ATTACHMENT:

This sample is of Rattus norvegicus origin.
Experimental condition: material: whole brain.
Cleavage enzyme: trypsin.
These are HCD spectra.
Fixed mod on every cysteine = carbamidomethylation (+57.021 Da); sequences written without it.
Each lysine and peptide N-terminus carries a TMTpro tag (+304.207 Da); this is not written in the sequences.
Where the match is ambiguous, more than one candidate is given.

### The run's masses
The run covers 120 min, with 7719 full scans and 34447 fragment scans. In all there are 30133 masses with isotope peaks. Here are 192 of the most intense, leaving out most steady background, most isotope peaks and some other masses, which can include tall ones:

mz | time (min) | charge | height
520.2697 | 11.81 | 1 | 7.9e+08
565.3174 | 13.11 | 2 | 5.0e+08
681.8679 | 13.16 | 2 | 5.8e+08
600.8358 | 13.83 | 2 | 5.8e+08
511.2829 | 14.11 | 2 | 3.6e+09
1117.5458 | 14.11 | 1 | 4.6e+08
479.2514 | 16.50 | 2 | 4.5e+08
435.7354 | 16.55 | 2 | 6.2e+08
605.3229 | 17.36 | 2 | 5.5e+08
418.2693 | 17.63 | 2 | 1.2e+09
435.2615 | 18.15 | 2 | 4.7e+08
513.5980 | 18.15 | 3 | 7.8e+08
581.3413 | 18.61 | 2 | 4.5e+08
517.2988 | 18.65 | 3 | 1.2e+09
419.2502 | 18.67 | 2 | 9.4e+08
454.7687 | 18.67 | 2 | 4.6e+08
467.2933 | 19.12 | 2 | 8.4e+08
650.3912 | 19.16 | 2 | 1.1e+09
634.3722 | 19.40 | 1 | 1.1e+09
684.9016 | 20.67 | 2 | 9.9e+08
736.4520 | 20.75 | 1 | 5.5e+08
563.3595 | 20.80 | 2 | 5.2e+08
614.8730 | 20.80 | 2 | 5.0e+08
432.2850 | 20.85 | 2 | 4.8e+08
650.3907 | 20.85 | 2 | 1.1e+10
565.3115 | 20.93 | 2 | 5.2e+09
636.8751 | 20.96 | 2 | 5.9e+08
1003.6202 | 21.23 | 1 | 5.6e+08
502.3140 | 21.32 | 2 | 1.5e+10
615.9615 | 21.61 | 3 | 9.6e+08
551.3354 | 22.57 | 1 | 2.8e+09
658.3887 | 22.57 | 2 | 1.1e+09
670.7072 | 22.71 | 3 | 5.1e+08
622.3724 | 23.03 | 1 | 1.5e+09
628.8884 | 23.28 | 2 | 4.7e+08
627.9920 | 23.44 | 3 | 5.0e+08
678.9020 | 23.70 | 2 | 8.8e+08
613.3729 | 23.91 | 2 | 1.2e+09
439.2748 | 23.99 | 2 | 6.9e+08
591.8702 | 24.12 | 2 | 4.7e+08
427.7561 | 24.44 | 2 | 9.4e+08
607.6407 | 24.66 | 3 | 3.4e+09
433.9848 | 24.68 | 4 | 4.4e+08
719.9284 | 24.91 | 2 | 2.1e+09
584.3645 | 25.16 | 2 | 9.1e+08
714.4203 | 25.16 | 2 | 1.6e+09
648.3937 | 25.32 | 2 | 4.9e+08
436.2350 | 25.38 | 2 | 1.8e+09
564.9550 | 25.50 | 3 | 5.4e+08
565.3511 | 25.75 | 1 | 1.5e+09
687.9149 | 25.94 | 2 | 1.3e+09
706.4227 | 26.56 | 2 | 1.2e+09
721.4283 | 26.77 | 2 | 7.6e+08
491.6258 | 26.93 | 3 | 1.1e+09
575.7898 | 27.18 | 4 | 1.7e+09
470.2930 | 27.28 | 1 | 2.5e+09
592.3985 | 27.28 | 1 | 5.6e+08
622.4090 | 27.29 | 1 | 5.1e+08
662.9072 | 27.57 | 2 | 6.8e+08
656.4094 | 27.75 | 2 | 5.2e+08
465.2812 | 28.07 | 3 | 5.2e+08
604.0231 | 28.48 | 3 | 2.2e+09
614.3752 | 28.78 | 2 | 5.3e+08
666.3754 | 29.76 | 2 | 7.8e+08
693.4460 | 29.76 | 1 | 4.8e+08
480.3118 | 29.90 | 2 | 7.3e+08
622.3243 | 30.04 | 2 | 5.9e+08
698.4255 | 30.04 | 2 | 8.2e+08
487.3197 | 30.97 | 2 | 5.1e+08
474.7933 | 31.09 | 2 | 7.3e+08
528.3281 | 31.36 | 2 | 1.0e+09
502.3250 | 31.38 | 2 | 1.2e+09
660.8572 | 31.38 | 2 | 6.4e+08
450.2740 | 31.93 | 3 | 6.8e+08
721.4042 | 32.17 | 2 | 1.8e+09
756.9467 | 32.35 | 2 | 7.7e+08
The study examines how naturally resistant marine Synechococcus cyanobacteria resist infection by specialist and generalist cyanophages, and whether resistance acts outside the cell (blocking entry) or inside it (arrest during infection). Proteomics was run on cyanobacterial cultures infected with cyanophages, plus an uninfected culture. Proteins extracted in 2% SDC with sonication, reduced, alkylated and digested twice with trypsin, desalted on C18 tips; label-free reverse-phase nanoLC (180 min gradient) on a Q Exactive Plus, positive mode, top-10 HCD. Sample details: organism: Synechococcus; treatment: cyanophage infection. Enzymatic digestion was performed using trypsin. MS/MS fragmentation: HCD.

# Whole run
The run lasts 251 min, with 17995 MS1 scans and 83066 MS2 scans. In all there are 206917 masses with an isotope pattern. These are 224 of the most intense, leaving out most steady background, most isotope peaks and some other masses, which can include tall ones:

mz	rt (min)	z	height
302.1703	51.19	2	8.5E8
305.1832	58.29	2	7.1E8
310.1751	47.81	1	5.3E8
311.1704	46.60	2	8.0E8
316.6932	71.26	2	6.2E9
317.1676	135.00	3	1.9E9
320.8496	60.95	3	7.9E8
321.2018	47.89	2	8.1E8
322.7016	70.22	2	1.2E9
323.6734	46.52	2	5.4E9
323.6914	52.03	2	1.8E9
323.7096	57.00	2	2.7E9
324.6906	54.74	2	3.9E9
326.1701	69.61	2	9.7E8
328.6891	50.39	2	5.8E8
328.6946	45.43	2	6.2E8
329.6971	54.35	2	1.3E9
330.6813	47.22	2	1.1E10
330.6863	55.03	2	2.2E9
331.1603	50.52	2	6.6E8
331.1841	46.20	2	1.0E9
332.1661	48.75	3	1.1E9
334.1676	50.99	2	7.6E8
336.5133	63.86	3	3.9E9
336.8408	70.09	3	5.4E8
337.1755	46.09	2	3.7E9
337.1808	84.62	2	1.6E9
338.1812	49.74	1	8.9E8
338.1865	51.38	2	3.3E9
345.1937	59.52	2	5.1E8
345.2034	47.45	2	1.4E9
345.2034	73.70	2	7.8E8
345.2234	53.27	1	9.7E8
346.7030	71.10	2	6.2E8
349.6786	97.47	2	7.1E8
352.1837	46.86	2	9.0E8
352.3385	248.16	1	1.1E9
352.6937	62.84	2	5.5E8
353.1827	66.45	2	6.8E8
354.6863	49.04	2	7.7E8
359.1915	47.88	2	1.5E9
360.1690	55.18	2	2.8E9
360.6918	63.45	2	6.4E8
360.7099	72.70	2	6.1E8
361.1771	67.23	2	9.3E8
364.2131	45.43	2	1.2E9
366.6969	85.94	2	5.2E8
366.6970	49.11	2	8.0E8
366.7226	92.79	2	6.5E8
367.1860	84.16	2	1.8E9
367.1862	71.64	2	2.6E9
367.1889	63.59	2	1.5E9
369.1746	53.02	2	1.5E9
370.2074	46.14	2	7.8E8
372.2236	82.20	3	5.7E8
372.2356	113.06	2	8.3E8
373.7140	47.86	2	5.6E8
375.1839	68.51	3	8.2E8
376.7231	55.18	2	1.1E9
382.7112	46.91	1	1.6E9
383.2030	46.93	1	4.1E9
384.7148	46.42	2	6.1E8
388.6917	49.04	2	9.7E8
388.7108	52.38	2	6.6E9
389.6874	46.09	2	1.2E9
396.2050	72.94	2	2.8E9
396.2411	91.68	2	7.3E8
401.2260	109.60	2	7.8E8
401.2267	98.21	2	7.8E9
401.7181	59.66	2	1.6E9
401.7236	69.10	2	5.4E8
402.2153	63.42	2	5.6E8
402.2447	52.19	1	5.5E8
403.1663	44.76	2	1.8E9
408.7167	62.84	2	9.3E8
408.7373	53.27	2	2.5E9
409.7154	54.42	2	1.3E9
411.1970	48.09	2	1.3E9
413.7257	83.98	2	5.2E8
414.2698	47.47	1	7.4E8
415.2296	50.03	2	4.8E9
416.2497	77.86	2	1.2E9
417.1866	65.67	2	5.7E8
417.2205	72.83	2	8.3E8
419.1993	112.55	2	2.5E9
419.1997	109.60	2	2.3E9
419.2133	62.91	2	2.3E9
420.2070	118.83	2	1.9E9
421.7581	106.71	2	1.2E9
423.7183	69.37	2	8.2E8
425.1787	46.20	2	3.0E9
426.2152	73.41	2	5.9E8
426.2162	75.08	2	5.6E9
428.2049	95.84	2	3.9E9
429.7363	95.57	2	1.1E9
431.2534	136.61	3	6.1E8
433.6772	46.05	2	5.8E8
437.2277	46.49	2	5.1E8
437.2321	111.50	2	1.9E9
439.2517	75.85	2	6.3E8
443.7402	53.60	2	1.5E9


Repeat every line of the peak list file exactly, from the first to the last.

This sample is of Rattus norvegicus origin.
Experimental condition: material: whole brain.
Cleavage enzyme: trypsin.
These are HCD spectra.
Fixed mod on every cysteine = carbamidomethylation (+57.021 Da); sequences written without it.
Each lysine and peptide N-terminus carries a TMTpro tag (+304.207 Da); this is not written in the sequences.
Where the match is ambiguous, more than one candidate is given.

### The run's masses
The run covers 120 min, with 7719 full scans and 34447 fragment scans. In all there are 30133 masses with isotope peaks. Here are 192 of the most intense, leaving out most steady background, most isotope peaks and some other masses, which can include tall ones:

mz | time (min) | charge | height
520.2697 | 11.81 | 1 | 7.9e+08
565.3174 | 13.11 | 2 | 5.0e+08
681.8679 | 13.16 | 2 | 5.8e+08
600.8358 | 13.83 | 2 | 5.8e+08
511.2829 | 14.11 | 2 | 3.6e+09
1117.5458 | 14.11 | 1 | 4.6e+08
479.2514 | 16.50 | 2 | 4.5e+08
435.7354 | 16.55 | 2 | 6.2e+08
605.3229 | 17.36 | 2 | 5.5e+08
418.2693 | 17.63 | 2 | 1.2e+09
435.2615 | 18.15 | 2 | 4.7e+08
513.5980 | 18.15 | 3 | 7.8e+08
581.3413 | 18.61 | 2 | 4.5e+08
517.2988 | 18.65 | 3 | 1.2e+09
419.2502 | 18.67 | 2 | 9.4e+08
454.7687 | 18.67 | 2 | 4.6e+08
467.2933 | 19.12 | 2 | 8.4e+08
650.3912 | 19.16 | 2 | 1.1e+09
634.3722 | 19.40 | 1 | 1.1e+09
684.9016 | 20.67 | 2 | 9.9e+08
736.4520 | 20.75 | 1 | 5.5e+08
563.3595 | 20.80 | 2 | 5.2e+08
614.8730 | 20.80 | 2 | 5.0e+08
432.2850 | 20.85 | 2 | 4.8e+08
650.3907 | 20.85 | 2 | 1.1e+10
565.3115 | 20.93 | 2 | 5.2e+09
636.8751 | 20.96 | 2 | 5.9e+08
1003.6202 | 21.23 | 1 | 5.6e+08
502.3140 | 21.32 | 2 | 1.5e+10
615.9615 | 21.61 | 3 | 9.6e+08
551.3354 | 22.57 | 1 | 2.8e+09
658.3887 | 22.57 | 2 | 1.1e+09
670.7072 | 22.71 | 3 | 5.1e+08
622.3724 | 23.03 | 1 | 1.5e+09
628.8884 | 23.28 | 2 | 4.7e+08
627.9920 | 23.44 | 3 | 5.0e+08
678.9020 | 23.70 | 2 | 8.8e+08
613.3729 | 23.91 | 2 | 1.2e+09
439.2748 | 23.99 | 2 | 6.9e+08
591.8702 | 24.12 | 2 | 4.7e+08
427.7561 | 24.44 | 2 | 9.4e+08
607.6407 | 24.66 | 3 | 3.4e+09
433.9848 | 24.68 | 4 | 4.4e+08
719.9284 | 24.91 | 2 | 2.1e+09
584.3645 | 25.16 | 2 | 9.1e+08
714.4203 | 25.16 | 2 | 1.6e+09
648.3937 | 25.32 | 2 | 4.9e+08
436.2350 | 25.38 | 2 | 1.8e+09
564.9550 | 25.50 | 3 | 5.4e+08
565.3511 | 25.75 | 1 | 1.5e+09
687.9149 | 25.94 | 2 | 1.3e+09
706.4227 | 26.56 | 2 | 1.2e+09
721.4283 | 26.77 | 2 | 7.6e+08
491.6258 | 26.93 | 3 | 1.1e+09
575.7898 | 27.18 | 4 | 1.7e+09
470.2930 | 27.28 | 1 | 2.5e+09
592.3985 | 27.28 | 1 | 5.6e+08
622.4090 | 27.29 | 1 | 5.1e+08
662.9072 | 27.57 | 2 | 6.8e+08
656.4094 | 27.75 | 2 | 5.2e+08
465.2812 | 28.07 | 3 | 5.2e+08
604.0231 | 28.48 | 3 | 2.2e+09
614.3752 | 28.78 | 2 | 5.3e+08
666.3754 | 29.76 | 2 | 7.8e+08
693.4460 | 29.76 | 1 | 4.8e+08
480.3118 | 29.90 | 2 | 7.3e+08
622.3243 | 30.04 | 2 | 5.9e+08
698.4255 | 30.04 | 2 | 8.2e+08
487.3197 | 30.97 | 2 | 5.1e+08
474.7933 | 31.09 | 2 | 7.3e+08
528.3281 | 31.36 | 2 | 1.0e+09
502.3250 | 31.38 | 2 | 1.2e+09
660.8572 | 31.38 | 2 | 6.4e+08
450.2740 | 31.93 | 3 | 6.8e+08
721.4042 | 32.17 | 2 | 1.8e+09
756.9467 | 32.35 | 2 | 7.7e+08
The study examines how naturally resistant marine Synechococcus cyanobacteria resist infection by specialist and generalist cyanophages, and whether resistance acts outside the cell (blocking entry) or inside it (arrest during infection). Proteomics was run on cyanobacterial cultures infected with cyanophages, plus an uninfected culture. Proteins extracted in 2% SDC with sonication, reduced, alkylated and digested twice with trypsin, desalted on C18 tips; label-free reverse-phase nanoLC (180 min gradient) on a Q Exactive Plus, positive mode, top-10 HCD. Sample details: organism: Synechococcus; treatment: cyanophage infection. Enzymatic digestion was performed using trypsin. MS/MS fragmentation: HCD.

# Whole run
The run lasts 251 min, with 17995 MS1 scans and 83066 MS2 scans. In all there are 206917 masses with an isotope pattern. These are 224 of the most intense, leaving out most steady background, most isotope peaks and some other masses, which can include tall ones:

mz	rt (min)	z	height
302.1703	51.19	2	8.5E8
305.1832	58.29	2	7.1E8
310.1751	47.81	1	5.3E8
311.1704	46.60	2	8.0E8
316.6932	71.26	2	6.2E9
317.1676	135.00	3	1.9E9
320.8496	60.95	3	7.9E8
321.2018	47.89	2	8.1E8
322.7016	70.22	2	1.2E9
323.6734	46.52	2	5.4E9
323.6914	52.03	2	1.8E9
323.7096	57.00	2	2.7E9
324.6906	54.74	2	3.9E9
326.1701	69.61	2	9.7E8
328.6891	50.39	2	5.8E8
328.6946	45.43	2	6.2E8
329.6971	54.35	2	1.3E9
330.6813	47.22	2	1.1E10
330.6863	55.03	2	2.2E9
331.1603	50.52	2	6.6E8
331.1841	46.20	2	1.0E9
332.1661	48.75	3	1.1E9
334.1676	50.99	2	7.6E8
336.5133	63.86	3	3.9E9
336.8408	70.09	3	5.4E8
337.1755	46.09	2	3.7E9
337.1808	84.62	2	1.6E9
338.1812	49.74	1	8.9E8
338.1865	51.38	2	3.3E9
345.1937	59.52	2	5.1E8
345.2034	47.45	2	1.4E9
345.2034	73.70	2	7.8E8
345.2234	53.27	1	9.7E8
346.7030	71.10	2	6.2E8
349.6786	97.47	2	7.1E8
352.1837	46.86	2	9.0E8
352.3385	248.16	1	1.1E9
352.6937	62.84	2	5.5E8
353.1827	66.45	2	6.8E8
354.6863	49.04	2	7.7E8
359.1915	47.88	2	1.5E9
360.1690	55.18	2	2.8E9
360.6918	63.45	2	6.4E8
360.7099	72.70	2	6.1E8
361.1771	67.23	2	9.3E8
364.2131	45.43	2	1.2E9
366.6969	85.94	2	5.2E8
366.6970	49.11	2	8.0E8
366.7226	92.79	2	6.5E8
367.1860	84.16	2	1.8E9
367.1862	71.64	2	2.6E9
367.1889	63.59	2	1.5E9
369.1746	53.02	2	1.5E9
370.2074	46.14	2	7.8E8
372.2236	82.20	3	5.7E8
372.2356	113.06	2	8.3E8
373.7140	47.86	2	5.6E8
375.1839	68.51	3	8.2E8
376.7231	55.18	2	1.1E9
382.7112	46.91	1	1.6E9
383.2030	46.93	1	4.1E9
384.7148	46.42	2	6.1E8
388.6917	49.04	2	9.7E8
388.7108	52.38	2	6.6E9
389.6874	46.09	2	1.2E9
396.2050	72.94	2	2.8E9
396.2411	91.68	2	7.3E8
401.2260	109.60	2	7.8E8
401.2267	98.21	2	7.8E9
401.7181	59.66	2	1.6E9
401.7236	69.10	2	5.4E8
402.2153	63.42	2	5.6E8
402.2447	52.19	1	5.5E8
403.1663	44.76	2	1.8E9
408.7167	62.84	2	9.3E8
408.7373	53.27	2	2.5E9
409.7154	54.42	2	1.3E9
411.1970	48.09	2	1.3E9
413.7257	83.98	2	5.2E8
414.2698	47.47	1	7.4E8
415.2296	50.03	2	4.8E9
416.2497	77.86	2	1.2E9
417.1866	65.67	2	5.7E8
417.2205	72.83	2	8.3E8
419.1993	112.55	2	2.5E9
419.1997	109.60	2	2.3E9
419.2133	62.91	2	2.3E9
420.2070	118.83	2	1.9E9
421.7581	106.71	2	1.2E9
423.7183	69.37	2	8.2E8
425.1787	46.20	2	3.0E9
426.2152	73.41	2	5.9E8
426.2162	75.08	2	5.6E9
428.2049	95.84	2	3.9E9
429.7363	95.57	2	1.1E9
431.2534	136.61	3	6.1E8
433.6772	46.05	2	5.8E8
437.2277	46.49	2	5.1E8
437.2321	111.50	2	1.9E9
439.2517	75.85	2	6.3E8
443.7402	53.60	2	1.5E9